Mid-caps stocks, like Peabody Energy Corporation (NYSE:BTU) with a market capitalization of US$3.1b, aren’t the focus of most investors who prefer to direct their investments towards either large-cap or small-cap stocks. Despite this, the two other categories have lagged behind the risk-adjusted returns of commonly ignored mid-cap stocks. BTU’s financial liquidity and debt position will be analysed in this article, to get an idea of whether the company can fund opportunities for strategic growth and maintain strength through economic downturns. Don’t forget that this is a general and concentrated examination of Peabody Energy's financial health, so you should conduct further analysis into BTU here.
Does BTU Produce Much Cash Relative To Its Debt?
BTU's debt levels have fallen from US$1.5b to US$1.4b over the last 12 months , which includes long-term debt. With this debt repayment, the current cash and short-term investment levels stands at US$982m , ready to be used for running the business. Additionally, BTU has generated cash from operations of US$1.5b over the same time period, resulting in an operating cash to total debt ratio of 109%, signalling that BTU’s operating cash is sufficient to cover its debt.
Can BTU pay its short-term liabilities?
With current liabilities at US$1.1b, the company has been able to meet these commitments with a current assets level of US$2.0b, leading to a 1.85x current account ratio. The current ratio is calculated by dividing current assets by current liabilities. Generally, for Oil and Gas companies, this is a reasonable ratio as there's enough of a cash buffer without holding too much capital in low return investments.
Can BTU service its debt comfortably?
With debt at 40% of equity, BTU may be thought of as appropriately levered. This range is considered safe as BTU is not taking on too much debt obligation, which may be constraining for future growth. We can test if BTU’s debt levels are sustainable by measuring interest payments against earnings of a company. Ideally, earnings before interest and tax (EBIT) should cover net interest by at least three times. For BTU, the ratio of 5.19x suggests that interest is appropriately covered, which means that lenders may be inclined to lend more money to the company, as it is seen as safe in terms of payback.
BTU’s high cash coverage and appropriate debt levels indicate its ability to utilise its borrowings efficiently in order to generate ample cash flow. In addition to this, the company exhibits proper management of current assets and upcoming liabilities. This is only a rough assessment of financial health, and I'm sure BTU has company-specific issues impacting its capital structure decisions. You should continue to research Peabody Energy to get a better picture of the stock by looking at:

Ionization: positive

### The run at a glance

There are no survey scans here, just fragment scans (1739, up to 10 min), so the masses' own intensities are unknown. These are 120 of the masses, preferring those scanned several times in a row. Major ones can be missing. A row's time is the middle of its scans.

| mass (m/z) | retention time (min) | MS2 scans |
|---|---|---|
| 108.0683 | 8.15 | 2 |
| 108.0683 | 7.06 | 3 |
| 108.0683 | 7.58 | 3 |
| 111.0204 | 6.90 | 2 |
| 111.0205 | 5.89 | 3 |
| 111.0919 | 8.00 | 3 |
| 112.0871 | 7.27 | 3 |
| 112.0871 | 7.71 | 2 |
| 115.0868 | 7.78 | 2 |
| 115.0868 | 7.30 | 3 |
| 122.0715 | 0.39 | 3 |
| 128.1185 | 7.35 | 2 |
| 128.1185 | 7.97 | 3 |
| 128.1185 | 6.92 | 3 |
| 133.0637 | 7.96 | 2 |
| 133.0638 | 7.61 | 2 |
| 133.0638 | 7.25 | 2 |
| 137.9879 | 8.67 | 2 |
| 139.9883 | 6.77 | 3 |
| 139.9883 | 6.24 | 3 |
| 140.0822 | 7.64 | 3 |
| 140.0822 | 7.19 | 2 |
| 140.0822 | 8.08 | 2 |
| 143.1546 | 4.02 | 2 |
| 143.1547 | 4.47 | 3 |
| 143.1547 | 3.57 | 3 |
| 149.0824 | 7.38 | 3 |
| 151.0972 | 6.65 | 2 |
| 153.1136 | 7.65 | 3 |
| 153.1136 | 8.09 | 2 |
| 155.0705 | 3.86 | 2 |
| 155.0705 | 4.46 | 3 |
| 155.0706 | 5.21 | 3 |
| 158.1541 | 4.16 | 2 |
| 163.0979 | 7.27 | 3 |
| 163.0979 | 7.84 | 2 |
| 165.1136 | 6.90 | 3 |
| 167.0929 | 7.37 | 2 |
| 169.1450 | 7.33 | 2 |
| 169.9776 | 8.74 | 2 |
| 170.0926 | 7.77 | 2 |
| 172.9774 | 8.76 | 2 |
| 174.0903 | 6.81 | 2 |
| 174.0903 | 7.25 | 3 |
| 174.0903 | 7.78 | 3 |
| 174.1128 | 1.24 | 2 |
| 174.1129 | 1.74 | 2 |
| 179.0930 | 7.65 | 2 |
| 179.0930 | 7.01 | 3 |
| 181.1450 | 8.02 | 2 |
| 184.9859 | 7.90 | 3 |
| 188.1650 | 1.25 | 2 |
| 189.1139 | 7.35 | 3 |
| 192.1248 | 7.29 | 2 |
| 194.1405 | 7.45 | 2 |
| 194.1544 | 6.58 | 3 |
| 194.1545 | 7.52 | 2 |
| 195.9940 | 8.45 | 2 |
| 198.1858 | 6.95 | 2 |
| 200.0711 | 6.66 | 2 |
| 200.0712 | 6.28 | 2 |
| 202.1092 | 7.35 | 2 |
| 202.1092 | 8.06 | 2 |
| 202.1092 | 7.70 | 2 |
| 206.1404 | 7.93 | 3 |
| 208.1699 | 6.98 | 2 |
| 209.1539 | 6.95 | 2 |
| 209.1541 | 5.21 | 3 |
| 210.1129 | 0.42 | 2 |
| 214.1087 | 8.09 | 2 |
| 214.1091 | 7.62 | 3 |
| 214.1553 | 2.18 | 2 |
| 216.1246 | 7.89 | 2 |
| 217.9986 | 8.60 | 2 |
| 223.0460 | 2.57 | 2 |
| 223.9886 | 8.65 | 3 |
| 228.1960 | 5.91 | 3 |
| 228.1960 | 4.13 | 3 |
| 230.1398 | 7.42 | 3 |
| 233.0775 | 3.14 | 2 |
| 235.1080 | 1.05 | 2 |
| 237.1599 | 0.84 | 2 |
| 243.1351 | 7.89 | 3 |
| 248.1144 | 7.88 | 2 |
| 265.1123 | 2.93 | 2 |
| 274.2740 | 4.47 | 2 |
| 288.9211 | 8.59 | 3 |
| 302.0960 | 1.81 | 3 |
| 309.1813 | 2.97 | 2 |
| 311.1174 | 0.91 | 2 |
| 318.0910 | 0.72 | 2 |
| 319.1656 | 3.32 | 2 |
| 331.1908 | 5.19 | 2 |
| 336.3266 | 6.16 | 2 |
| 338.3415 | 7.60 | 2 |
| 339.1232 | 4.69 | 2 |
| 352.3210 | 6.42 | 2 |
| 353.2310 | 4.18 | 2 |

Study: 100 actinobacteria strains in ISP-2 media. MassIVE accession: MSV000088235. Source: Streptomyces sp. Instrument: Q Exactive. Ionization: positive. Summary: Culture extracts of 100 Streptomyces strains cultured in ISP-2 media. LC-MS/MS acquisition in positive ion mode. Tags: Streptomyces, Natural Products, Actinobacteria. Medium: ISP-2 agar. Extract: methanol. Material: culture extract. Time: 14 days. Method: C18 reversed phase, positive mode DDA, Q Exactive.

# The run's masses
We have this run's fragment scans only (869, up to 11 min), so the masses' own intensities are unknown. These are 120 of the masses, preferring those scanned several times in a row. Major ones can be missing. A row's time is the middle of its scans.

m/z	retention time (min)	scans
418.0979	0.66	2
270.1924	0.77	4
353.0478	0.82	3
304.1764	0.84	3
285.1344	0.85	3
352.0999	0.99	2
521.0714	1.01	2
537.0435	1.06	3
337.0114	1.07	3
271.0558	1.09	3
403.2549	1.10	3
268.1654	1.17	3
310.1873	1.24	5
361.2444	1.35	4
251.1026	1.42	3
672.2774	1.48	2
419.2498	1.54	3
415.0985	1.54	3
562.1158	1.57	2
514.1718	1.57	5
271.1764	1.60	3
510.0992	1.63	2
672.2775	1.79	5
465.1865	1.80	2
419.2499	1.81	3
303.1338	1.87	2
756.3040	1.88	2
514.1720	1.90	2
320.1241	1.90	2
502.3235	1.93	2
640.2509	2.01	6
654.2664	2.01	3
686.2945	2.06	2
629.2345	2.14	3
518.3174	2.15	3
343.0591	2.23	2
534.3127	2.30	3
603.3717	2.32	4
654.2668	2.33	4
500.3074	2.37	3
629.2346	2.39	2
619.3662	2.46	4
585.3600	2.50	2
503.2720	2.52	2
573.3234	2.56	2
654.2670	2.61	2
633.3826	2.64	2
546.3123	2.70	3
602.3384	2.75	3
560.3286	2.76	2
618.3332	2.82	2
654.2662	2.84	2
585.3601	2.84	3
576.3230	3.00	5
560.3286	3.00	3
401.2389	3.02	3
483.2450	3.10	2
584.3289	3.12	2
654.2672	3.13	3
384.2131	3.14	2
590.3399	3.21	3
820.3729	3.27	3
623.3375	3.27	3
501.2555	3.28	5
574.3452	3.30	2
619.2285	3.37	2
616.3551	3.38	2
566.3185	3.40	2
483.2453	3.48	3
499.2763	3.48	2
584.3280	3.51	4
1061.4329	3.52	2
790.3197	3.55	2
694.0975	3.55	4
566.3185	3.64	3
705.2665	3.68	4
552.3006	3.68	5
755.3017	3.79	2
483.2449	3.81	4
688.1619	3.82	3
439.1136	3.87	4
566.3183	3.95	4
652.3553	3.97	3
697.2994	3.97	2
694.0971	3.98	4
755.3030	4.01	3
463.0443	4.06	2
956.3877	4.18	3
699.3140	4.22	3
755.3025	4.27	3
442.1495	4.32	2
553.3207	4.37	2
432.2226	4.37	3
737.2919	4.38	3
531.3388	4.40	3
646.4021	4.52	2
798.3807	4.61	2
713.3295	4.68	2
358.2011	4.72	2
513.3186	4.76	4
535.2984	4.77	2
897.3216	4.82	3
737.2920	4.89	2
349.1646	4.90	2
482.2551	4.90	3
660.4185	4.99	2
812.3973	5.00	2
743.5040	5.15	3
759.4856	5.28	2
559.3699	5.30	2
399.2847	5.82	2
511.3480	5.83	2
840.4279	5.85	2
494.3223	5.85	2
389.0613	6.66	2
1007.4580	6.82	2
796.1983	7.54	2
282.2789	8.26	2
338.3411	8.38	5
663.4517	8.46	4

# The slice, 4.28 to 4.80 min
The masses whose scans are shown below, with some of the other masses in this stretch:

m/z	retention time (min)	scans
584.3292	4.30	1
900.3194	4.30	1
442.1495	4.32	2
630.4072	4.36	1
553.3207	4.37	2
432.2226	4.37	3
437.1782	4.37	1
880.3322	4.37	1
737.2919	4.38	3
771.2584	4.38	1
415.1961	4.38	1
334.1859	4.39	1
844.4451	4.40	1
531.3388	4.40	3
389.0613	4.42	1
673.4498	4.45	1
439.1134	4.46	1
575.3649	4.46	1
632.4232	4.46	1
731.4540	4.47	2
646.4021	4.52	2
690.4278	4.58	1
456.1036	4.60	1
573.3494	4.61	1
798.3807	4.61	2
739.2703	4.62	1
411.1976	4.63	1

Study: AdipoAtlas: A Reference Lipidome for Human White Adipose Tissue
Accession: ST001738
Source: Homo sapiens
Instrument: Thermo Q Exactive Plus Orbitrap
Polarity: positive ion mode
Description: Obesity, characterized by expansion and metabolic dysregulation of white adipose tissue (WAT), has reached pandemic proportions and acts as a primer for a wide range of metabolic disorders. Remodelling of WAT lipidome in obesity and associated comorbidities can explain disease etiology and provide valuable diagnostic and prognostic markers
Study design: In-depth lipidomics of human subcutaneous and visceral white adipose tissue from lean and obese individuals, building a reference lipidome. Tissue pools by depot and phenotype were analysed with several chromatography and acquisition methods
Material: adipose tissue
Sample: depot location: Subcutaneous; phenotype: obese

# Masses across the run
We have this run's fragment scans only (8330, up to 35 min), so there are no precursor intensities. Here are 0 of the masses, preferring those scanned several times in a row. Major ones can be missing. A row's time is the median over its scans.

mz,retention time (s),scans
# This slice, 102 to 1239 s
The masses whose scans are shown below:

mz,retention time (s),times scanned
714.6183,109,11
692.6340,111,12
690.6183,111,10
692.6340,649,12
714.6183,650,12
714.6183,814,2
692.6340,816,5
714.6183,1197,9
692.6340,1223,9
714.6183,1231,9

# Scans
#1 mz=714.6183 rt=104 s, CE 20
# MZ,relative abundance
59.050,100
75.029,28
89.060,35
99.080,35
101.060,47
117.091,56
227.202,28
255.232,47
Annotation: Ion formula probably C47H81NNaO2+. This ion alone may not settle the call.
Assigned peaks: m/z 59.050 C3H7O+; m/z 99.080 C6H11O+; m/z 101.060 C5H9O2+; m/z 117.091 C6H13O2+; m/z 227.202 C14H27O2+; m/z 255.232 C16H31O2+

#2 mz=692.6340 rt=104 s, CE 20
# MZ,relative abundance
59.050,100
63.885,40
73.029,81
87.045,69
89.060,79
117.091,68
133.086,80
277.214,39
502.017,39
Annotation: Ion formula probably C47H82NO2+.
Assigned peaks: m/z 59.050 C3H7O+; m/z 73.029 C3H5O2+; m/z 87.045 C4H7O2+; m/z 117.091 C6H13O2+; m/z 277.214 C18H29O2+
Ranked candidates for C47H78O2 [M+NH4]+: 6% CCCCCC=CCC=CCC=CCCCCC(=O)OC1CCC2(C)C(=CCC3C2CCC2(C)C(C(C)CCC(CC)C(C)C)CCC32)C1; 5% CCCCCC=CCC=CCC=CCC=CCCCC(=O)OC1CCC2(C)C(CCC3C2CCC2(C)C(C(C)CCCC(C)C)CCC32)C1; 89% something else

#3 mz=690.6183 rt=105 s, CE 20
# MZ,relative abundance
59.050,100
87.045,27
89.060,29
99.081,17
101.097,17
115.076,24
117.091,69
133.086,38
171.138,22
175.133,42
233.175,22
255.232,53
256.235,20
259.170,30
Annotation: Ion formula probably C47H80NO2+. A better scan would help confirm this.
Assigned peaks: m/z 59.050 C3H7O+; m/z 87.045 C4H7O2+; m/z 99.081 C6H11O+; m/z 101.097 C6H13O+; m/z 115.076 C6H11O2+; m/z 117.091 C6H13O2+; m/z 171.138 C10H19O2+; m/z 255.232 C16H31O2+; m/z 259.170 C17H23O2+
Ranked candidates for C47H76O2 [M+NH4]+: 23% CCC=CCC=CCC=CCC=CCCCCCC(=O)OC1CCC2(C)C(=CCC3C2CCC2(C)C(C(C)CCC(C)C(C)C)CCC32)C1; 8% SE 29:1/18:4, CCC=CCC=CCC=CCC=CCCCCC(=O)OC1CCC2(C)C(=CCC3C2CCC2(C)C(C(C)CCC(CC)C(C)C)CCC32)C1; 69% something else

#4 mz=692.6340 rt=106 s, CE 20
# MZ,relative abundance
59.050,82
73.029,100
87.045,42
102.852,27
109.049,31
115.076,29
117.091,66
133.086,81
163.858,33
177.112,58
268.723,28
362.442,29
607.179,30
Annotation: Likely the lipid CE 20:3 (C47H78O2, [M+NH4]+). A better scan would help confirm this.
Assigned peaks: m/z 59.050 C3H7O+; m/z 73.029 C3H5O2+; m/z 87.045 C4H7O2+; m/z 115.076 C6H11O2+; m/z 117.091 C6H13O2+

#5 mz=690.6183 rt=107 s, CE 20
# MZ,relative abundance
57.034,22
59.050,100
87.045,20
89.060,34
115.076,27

- Future Outlook: What are well-informed industry analysts predicting for BTU’s future growth? Take a look at our free research report of analyst consensus for BTU’s outlook.
- Valuation: What is BTU worth today? Is the stock undervalued, even when its growth outlook is factored into its intrinsic value? The intrinsic value infographic in our free research report helps visualize whether BTU is currently mispriced by the market.
- Other High-Performing Stocks: Are there other stocks that provide better prospects with proven track records? Explore our free list of these great stocks here.
We aim to bring you long-term focused research analysis driven by fundamental data. Note that our analysis may not factor in the latest price-sensitive company announcements or qualitative material.
If you spot an error that warrants correction, please contact the editor at email@example.com. This article by Simply Wall St is general in nature. It does not constitute a recommendation to buy or sell any stock, and does not take account of your objectives, or your financial situation. Simply Wall St has no position in the stocks mentioned. Thank you for reading.